Reviewby Rebecca Silverman,
orange: The Complete Collection 2
Now that Naho knows that everyone received a letter from the future, her determination to stop Kakeru from killing himself is even more set. Working together the five friends strive to alter the future so that he will live, but as they do so their letters become more and more unreliable. Can Kakeru really be saved in this parallel timeline? Is it worth the risk to try? Also included is the five-chapter shoujo romance Haruiro Astronaut, a much lighter story about the search for love in high school.
Manga, and fiction in general, is not always the best portrait of real life. It often hits upon truths, but ultimately people read fiction to escape, to live a fantasy for a while. Ichigo Takano's Orange presents a fantasy that many can relate to – the dream to be able to go back and change the past. In this case, the past that the characters want to change is to prevent their friend Kakeru from committing suicide in their second year of high school. It's all too relatable for many, and while Takano does get more into the idea that depression is an illness that can't necessarily be cured by love and friendship, there's a bitterness to this particular brand of fantasy that will not sit well with all readers, even as Takano fulfills her promise to us.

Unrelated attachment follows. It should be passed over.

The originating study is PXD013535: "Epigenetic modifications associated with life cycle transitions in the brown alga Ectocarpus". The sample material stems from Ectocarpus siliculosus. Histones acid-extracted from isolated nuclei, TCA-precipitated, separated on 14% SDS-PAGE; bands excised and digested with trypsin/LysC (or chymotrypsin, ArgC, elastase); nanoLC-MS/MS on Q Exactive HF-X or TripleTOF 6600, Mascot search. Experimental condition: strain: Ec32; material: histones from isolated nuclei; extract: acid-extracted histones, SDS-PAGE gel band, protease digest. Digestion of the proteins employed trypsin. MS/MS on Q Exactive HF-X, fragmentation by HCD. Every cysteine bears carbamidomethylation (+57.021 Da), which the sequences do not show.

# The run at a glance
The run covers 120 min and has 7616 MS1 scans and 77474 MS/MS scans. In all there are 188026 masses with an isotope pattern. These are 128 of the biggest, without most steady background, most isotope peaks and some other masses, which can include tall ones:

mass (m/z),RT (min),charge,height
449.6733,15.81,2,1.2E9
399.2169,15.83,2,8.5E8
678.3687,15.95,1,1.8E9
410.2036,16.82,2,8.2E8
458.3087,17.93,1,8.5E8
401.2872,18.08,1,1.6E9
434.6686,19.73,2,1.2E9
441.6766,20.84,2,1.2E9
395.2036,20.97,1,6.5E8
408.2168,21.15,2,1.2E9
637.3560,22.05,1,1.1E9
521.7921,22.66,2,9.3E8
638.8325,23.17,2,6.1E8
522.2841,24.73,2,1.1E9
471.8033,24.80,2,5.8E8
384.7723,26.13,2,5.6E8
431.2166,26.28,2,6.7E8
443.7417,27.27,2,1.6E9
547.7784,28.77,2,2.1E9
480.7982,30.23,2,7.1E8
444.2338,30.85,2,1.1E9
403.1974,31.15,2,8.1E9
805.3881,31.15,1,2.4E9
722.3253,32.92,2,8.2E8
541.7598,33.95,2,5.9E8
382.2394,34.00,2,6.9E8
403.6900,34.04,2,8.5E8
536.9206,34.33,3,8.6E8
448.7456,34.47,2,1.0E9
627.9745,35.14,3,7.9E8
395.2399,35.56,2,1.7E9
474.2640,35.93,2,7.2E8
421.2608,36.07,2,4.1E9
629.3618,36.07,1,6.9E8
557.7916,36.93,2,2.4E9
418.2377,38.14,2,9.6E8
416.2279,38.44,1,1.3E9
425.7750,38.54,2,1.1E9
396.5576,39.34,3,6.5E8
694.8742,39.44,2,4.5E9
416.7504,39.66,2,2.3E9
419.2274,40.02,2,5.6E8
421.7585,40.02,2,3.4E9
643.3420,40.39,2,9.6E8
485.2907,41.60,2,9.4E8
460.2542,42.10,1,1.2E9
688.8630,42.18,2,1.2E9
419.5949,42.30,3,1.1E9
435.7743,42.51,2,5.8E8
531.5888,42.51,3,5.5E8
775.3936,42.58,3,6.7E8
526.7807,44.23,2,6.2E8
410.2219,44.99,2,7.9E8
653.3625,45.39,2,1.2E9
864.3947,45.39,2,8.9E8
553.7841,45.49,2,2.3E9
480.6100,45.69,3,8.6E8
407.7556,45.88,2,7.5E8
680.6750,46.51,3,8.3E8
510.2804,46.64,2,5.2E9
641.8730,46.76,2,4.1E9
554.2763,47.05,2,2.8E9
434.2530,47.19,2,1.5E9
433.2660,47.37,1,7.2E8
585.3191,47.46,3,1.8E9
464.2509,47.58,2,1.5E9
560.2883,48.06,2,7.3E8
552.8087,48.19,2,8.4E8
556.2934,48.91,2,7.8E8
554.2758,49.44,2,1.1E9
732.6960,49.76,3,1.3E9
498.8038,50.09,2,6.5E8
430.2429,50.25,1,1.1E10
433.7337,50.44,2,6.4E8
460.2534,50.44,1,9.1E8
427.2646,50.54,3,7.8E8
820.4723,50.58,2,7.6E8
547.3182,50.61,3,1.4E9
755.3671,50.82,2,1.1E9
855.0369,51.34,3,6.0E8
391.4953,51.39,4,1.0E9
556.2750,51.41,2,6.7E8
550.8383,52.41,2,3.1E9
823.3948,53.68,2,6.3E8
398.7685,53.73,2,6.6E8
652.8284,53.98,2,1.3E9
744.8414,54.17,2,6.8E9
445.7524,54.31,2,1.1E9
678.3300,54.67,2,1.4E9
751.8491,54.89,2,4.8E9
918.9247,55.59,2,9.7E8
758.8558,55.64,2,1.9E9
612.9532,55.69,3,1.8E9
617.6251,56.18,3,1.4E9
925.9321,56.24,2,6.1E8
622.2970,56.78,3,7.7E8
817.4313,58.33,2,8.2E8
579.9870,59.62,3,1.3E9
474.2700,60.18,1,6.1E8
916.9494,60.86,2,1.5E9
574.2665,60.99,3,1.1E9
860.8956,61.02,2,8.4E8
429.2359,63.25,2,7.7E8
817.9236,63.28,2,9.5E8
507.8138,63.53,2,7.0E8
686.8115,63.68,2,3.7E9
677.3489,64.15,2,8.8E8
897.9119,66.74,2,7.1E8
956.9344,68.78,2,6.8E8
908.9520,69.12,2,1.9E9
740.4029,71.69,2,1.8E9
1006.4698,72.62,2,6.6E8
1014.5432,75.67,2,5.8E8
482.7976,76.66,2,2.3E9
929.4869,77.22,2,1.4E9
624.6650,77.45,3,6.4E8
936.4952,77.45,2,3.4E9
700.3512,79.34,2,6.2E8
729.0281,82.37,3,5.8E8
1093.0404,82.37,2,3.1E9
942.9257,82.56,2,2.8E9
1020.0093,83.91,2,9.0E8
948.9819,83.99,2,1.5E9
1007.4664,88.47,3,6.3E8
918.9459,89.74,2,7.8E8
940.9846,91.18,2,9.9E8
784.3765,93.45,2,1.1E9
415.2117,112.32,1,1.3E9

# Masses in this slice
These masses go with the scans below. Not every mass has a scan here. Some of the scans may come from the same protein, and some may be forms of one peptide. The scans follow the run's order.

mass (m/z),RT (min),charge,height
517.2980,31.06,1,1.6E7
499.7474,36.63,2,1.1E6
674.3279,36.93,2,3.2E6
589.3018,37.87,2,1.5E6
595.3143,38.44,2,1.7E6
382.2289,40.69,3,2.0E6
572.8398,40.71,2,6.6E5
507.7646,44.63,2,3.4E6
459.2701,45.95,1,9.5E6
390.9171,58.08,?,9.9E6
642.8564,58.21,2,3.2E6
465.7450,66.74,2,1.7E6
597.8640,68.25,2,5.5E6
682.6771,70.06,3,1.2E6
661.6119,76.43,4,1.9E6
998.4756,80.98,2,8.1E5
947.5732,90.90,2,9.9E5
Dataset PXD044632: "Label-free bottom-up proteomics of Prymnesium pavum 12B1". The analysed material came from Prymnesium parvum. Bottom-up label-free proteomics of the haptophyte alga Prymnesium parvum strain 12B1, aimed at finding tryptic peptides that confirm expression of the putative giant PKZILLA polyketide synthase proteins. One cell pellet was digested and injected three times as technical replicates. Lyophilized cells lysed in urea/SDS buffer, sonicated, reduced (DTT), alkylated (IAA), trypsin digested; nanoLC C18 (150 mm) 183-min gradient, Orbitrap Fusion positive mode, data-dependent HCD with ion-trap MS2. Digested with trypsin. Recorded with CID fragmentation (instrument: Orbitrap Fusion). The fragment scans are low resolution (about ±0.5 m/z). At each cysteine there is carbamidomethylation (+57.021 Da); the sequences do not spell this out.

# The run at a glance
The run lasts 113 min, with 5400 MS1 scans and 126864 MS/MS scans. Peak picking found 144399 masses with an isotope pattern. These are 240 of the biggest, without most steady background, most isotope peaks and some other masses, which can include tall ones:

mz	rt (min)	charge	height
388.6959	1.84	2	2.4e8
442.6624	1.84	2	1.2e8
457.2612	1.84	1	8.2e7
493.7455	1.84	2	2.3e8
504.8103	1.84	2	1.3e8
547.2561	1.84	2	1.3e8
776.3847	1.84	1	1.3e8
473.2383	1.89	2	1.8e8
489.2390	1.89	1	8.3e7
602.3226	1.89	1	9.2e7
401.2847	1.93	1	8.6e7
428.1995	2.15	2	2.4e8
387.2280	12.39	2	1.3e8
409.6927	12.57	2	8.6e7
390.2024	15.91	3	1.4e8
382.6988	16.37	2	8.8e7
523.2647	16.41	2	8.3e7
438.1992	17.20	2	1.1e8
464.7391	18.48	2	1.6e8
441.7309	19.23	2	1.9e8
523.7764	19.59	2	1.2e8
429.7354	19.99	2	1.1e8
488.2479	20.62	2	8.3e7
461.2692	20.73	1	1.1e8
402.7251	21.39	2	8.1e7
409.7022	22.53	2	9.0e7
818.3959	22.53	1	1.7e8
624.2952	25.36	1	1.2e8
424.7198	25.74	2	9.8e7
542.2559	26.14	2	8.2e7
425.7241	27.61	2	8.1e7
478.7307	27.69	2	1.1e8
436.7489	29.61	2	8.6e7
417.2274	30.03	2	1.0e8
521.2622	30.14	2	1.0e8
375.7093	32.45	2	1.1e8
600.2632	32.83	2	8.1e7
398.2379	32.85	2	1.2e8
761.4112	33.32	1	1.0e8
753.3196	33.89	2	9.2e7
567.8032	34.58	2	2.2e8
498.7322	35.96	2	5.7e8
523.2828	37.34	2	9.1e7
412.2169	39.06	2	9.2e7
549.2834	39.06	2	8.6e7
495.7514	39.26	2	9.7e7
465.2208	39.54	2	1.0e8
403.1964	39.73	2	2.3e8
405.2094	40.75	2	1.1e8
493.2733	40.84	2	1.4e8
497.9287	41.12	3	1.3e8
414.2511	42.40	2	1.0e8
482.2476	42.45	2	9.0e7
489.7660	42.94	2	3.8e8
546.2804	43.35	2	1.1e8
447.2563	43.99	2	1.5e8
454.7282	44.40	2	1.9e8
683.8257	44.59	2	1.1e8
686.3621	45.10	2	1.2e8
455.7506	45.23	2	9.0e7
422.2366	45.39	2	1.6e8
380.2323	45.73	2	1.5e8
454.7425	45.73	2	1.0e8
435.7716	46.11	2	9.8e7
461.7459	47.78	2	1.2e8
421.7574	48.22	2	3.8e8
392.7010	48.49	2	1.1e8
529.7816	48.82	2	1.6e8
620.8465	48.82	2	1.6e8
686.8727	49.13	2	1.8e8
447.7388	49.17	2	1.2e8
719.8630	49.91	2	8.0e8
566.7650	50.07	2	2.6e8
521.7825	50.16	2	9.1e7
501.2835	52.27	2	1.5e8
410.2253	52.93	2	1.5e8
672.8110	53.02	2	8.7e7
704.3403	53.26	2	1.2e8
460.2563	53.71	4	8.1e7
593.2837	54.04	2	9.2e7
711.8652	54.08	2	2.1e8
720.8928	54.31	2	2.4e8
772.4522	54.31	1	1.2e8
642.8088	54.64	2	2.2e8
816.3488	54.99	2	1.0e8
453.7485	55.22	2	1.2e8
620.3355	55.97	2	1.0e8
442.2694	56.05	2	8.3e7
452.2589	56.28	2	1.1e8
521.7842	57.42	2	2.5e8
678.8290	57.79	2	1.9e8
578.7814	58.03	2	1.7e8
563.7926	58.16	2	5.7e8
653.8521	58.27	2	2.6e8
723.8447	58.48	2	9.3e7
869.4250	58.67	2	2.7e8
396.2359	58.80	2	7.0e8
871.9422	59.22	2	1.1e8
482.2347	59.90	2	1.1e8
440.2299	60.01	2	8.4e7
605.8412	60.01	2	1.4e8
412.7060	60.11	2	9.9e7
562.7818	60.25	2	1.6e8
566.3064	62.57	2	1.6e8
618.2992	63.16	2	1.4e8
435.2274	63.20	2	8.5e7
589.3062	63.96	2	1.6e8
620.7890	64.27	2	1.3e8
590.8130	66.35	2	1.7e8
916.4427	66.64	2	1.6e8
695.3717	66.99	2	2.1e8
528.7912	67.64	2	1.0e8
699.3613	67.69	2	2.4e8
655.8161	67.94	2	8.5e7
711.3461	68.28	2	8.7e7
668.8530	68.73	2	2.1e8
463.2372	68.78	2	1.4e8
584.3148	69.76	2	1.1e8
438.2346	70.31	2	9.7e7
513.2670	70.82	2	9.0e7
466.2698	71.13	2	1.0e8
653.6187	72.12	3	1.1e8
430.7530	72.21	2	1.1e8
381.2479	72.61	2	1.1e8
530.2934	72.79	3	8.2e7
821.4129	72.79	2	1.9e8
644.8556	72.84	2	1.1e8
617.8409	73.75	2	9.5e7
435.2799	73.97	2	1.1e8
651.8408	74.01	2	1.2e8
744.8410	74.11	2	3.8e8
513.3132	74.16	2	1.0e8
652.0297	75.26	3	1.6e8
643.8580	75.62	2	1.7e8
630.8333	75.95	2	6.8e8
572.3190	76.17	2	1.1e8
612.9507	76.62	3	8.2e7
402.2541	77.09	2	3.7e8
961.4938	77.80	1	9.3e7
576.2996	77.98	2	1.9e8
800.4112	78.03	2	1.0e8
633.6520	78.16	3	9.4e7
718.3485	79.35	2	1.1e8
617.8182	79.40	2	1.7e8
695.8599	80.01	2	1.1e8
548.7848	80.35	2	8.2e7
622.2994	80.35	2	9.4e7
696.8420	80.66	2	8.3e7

The first omnibus, which contained volumes 1 – 3 of the series, ended with the revelation that Naho was not the only person with a letter from her future self – all of her friends had them, with the hope that the five of them together could reroute the future into one where Kakeru lives. This both simplifies and complicates things as they all have to really think about the consequences of their actions and, in the case of Suwa, put his own feelings aside. This is where things really begin to get a bit emotionally sticky, both for the characters and for the readers: ten years in the future, Suwa and Naho are married and have a child. If they save Kakeru, will that negate that particular future and remove the baby from existence? Or by deviating from the past described in their letters, will they be creating an alternate, parallel future? Arguably they've already done that, which is what allows the letters to exist in the first place: if the past was on the exact same timeline as the future where Naho and Suwa are married then the letters would have already existed and the future group would remember receiving them. So the world in which Naho and Suwa have a child and Kakeru dies continues to exist; this is just another world that branches off of that one based on the decisions made by the characters in their shared pasts. That means that there will always be a time when Kakeru cannot be saved. That's also conflicting, because while the entire point of the series is saving his life and so a world where that doesn't happen is bitterly sad, it also adds an element of understanding that oftentimes you really can't save someone from themselves, highlighting that that is the real fantasy aspect of this series.